Limited war through airpower and the political exploitation of POWs

Date

1997-12

Journal Title

Journal ISSN

Volume Title

Publisher

Texas Tech University

Abstract

This thesis does not examine the tactical planning and execution of the Son Tay raid; rather, it focuses on the political environment that created the need for such an operation, as well as the implications of the raid. The Nixon administration sought an honorable withdrawal from the war, yet it could not end the war until it secured the release of US POWs. The DRV was unwilling to negotiate the war's end, much less the retum of POWs, until the US and South Vietnam gave in to North Vietnamese demands. Thus, the US was held hostage as a belligerent until it capitulated to DRV demands. In other words, the US could not leave the war until it regained its POWs, and North Vietnam would not release US POWs until it received assurances that their demands would be met. Once the US agreed to withdraw from South Vietnam and abandoned its principal mihtary commitment to a free and independent South Vietnam, the DR negotiated for the remm of US POWs. Thus, US war aims ultimately were compromised in order to gain the release of our POWs.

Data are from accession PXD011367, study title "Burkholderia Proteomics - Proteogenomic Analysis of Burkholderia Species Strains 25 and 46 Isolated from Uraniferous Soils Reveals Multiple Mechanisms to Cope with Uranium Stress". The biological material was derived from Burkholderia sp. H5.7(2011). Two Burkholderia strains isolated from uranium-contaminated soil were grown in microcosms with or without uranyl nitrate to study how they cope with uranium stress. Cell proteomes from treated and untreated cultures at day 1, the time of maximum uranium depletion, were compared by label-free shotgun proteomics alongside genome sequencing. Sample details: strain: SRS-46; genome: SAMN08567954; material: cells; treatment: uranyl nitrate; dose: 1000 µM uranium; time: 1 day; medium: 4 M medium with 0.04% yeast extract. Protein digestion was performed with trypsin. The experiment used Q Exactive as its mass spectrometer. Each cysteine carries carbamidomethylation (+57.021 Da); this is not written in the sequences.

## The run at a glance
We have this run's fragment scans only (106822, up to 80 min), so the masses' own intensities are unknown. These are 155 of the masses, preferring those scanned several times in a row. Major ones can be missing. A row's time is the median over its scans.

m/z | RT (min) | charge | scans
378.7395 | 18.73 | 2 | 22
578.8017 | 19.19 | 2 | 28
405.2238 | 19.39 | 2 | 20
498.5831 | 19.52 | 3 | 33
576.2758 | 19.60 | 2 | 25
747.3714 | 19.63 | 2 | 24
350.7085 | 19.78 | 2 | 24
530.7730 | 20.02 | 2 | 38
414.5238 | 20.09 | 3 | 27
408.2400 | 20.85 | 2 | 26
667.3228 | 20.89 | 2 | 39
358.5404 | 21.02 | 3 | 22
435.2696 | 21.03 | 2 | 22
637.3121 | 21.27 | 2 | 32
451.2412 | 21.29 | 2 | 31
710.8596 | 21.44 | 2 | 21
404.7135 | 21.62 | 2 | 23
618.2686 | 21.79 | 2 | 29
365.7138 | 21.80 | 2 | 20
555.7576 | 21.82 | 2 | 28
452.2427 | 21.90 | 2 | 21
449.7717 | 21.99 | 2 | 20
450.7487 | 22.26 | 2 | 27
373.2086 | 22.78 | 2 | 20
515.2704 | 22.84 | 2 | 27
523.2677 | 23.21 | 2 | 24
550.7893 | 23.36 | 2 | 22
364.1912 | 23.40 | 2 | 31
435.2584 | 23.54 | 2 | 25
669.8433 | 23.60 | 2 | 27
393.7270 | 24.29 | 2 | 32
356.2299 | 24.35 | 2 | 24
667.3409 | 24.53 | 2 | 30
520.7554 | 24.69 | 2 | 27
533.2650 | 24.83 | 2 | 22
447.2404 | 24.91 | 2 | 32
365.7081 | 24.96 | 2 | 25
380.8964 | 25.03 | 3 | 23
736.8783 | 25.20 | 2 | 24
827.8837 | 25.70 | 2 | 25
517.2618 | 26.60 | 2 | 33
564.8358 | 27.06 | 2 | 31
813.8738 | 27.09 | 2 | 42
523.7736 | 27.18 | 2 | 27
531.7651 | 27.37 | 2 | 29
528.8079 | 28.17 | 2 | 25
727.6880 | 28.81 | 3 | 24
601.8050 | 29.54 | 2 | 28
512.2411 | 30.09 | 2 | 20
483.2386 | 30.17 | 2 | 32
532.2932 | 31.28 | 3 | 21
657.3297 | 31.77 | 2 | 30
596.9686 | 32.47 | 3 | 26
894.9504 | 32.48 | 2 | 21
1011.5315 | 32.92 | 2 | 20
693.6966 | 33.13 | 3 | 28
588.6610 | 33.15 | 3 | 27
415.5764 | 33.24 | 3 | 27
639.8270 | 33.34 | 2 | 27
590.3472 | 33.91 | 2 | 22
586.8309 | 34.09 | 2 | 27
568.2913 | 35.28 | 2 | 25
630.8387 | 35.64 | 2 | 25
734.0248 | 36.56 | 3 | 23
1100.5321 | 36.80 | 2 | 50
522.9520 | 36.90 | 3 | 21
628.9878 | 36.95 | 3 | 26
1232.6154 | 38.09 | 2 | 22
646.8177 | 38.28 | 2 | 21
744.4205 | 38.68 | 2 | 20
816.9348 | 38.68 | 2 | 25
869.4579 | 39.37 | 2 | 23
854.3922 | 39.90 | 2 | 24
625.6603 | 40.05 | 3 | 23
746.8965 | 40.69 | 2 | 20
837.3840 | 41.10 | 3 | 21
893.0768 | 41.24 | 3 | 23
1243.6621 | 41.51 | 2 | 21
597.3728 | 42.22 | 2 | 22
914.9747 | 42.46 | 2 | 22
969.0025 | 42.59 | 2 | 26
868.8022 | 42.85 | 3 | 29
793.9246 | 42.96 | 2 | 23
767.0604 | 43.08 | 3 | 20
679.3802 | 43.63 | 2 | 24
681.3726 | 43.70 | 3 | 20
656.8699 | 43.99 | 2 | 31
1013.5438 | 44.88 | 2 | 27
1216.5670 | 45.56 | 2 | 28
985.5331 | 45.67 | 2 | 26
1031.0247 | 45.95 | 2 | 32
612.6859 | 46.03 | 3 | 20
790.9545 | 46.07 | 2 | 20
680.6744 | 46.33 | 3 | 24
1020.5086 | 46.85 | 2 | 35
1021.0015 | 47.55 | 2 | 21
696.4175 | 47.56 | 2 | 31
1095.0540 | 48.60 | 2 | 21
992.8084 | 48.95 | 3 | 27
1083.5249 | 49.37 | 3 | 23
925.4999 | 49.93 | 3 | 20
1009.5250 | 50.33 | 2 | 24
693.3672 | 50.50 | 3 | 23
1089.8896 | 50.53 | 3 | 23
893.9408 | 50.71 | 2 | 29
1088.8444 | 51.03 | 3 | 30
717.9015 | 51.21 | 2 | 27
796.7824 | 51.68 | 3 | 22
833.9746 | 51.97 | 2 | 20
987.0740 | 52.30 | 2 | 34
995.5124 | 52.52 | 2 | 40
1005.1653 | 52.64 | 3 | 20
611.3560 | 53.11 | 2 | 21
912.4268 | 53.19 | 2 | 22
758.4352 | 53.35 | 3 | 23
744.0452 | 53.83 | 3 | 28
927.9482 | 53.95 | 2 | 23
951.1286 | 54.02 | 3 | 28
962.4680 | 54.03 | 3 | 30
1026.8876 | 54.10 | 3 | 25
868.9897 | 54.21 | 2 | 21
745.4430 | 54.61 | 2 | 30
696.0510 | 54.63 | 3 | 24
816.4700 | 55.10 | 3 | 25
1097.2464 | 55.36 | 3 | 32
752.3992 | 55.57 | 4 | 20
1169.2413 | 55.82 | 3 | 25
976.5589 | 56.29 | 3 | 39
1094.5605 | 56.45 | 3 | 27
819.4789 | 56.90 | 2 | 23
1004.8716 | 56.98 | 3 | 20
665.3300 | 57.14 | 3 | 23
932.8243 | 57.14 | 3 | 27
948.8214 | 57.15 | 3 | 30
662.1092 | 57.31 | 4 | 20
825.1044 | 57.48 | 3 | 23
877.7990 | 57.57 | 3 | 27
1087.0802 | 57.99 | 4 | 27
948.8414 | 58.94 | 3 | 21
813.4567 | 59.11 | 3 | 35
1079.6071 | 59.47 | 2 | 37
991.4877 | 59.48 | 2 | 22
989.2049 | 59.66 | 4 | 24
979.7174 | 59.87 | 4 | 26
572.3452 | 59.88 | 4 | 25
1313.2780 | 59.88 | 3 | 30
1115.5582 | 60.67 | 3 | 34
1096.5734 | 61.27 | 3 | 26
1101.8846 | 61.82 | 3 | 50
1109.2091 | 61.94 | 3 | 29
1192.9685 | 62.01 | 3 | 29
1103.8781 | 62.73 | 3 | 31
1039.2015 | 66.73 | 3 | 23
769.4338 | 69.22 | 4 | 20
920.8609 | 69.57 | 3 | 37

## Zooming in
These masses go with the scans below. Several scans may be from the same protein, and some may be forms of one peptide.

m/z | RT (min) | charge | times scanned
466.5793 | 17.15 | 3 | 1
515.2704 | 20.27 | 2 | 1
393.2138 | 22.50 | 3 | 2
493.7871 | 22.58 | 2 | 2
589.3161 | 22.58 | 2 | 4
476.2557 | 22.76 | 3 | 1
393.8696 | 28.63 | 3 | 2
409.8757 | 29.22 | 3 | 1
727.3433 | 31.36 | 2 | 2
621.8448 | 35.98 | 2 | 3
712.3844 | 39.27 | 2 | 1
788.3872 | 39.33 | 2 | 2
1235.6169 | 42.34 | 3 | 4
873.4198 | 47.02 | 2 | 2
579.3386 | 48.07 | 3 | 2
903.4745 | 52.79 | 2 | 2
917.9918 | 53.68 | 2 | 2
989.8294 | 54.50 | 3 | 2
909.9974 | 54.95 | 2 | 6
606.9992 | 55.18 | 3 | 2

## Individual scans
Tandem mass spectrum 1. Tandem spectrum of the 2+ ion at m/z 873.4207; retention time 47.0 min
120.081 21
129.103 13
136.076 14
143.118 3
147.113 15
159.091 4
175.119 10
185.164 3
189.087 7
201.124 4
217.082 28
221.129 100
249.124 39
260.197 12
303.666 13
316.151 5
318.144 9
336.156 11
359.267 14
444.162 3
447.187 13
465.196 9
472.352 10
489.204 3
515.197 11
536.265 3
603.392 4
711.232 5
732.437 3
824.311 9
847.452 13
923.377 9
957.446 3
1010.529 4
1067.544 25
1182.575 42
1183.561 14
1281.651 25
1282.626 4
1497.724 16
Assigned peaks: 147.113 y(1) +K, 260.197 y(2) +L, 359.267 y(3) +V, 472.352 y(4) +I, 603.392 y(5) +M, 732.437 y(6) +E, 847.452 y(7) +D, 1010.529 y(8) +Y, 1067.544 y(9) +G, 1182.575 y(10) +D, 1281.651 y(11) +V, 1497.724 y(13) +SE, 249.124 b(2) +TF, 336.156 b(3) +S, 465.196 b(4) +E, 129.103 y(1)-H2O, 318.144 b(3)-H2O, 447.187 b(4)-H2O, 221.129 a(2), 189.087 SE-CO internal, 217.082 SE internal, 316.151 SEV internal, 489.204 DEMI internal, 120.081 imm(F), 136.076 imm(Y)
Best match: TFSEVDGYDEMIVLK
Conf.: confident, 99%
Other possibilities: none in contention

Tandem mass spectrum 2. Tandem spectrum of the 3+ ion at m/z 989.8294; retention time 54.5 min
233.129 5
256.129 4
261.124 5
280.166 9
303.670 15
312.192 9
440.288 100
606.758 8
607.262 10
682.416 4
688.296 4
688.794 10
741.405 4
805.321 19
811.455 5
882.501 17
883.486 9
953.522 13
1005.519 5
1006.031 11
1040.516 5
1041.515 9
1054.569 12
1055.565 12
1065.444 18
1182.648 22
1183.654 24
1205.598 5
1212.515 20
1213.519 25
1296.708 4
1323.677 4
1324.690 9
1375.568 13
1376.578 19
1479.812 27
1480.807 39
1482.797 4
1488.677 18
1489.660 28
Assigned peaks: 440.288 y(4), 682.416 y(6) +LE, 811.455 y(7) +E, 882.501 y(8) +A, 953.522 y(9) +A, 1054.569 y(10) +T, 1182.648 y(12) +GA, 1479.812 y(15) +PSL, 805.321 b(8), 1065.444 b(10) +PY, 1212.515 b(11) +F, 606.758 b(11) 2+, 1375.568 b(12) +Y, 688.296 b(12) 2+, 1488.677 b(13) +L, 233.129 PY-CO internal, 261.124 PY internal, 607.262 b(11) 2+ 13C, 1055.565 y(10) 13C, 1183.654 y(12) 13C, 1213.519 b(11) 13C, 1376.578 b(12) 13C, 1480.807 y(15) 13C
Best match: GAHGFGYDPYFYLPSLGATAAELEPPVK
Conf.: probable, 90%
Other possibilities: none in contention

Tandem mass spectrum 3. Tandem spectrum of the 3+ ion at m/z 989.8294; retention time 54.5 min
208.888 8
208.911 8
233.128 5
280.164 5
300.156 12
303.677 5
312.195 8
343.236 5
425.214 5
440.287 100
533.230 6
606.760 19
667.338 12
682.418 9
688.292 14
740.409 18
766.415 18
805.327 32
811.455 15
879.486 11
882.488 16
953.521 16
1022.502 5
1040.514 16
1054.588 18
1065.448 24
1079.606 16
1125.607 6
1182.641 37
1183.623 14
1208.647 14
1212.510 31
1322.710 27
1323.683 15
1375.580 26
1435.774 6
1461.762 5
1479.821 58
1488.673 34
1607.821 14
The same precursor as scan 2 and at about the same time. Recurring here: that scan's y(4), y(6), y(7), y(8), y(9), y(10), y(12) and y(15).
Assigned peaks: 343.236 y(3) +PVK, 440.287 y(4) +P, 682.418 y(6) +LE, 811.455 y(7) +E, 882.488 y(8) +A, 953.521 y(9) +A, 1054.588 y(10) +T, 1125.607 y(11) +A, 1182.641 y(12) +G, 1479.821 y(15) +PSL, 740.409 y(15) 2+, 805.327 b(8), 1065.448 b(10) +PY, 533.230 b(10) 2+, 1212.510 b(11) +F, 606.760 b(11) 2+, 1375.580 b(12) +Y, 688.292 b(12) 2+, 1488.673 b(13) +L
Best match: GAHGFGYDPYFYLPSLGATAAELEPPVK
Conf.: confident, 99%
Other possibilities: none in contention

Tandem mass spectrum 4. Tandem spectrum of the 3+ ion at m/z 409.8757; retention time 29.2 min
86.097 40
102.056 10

Description

Keywords

Limited war, Prisoners of war, Vietnam War, Air power

Citation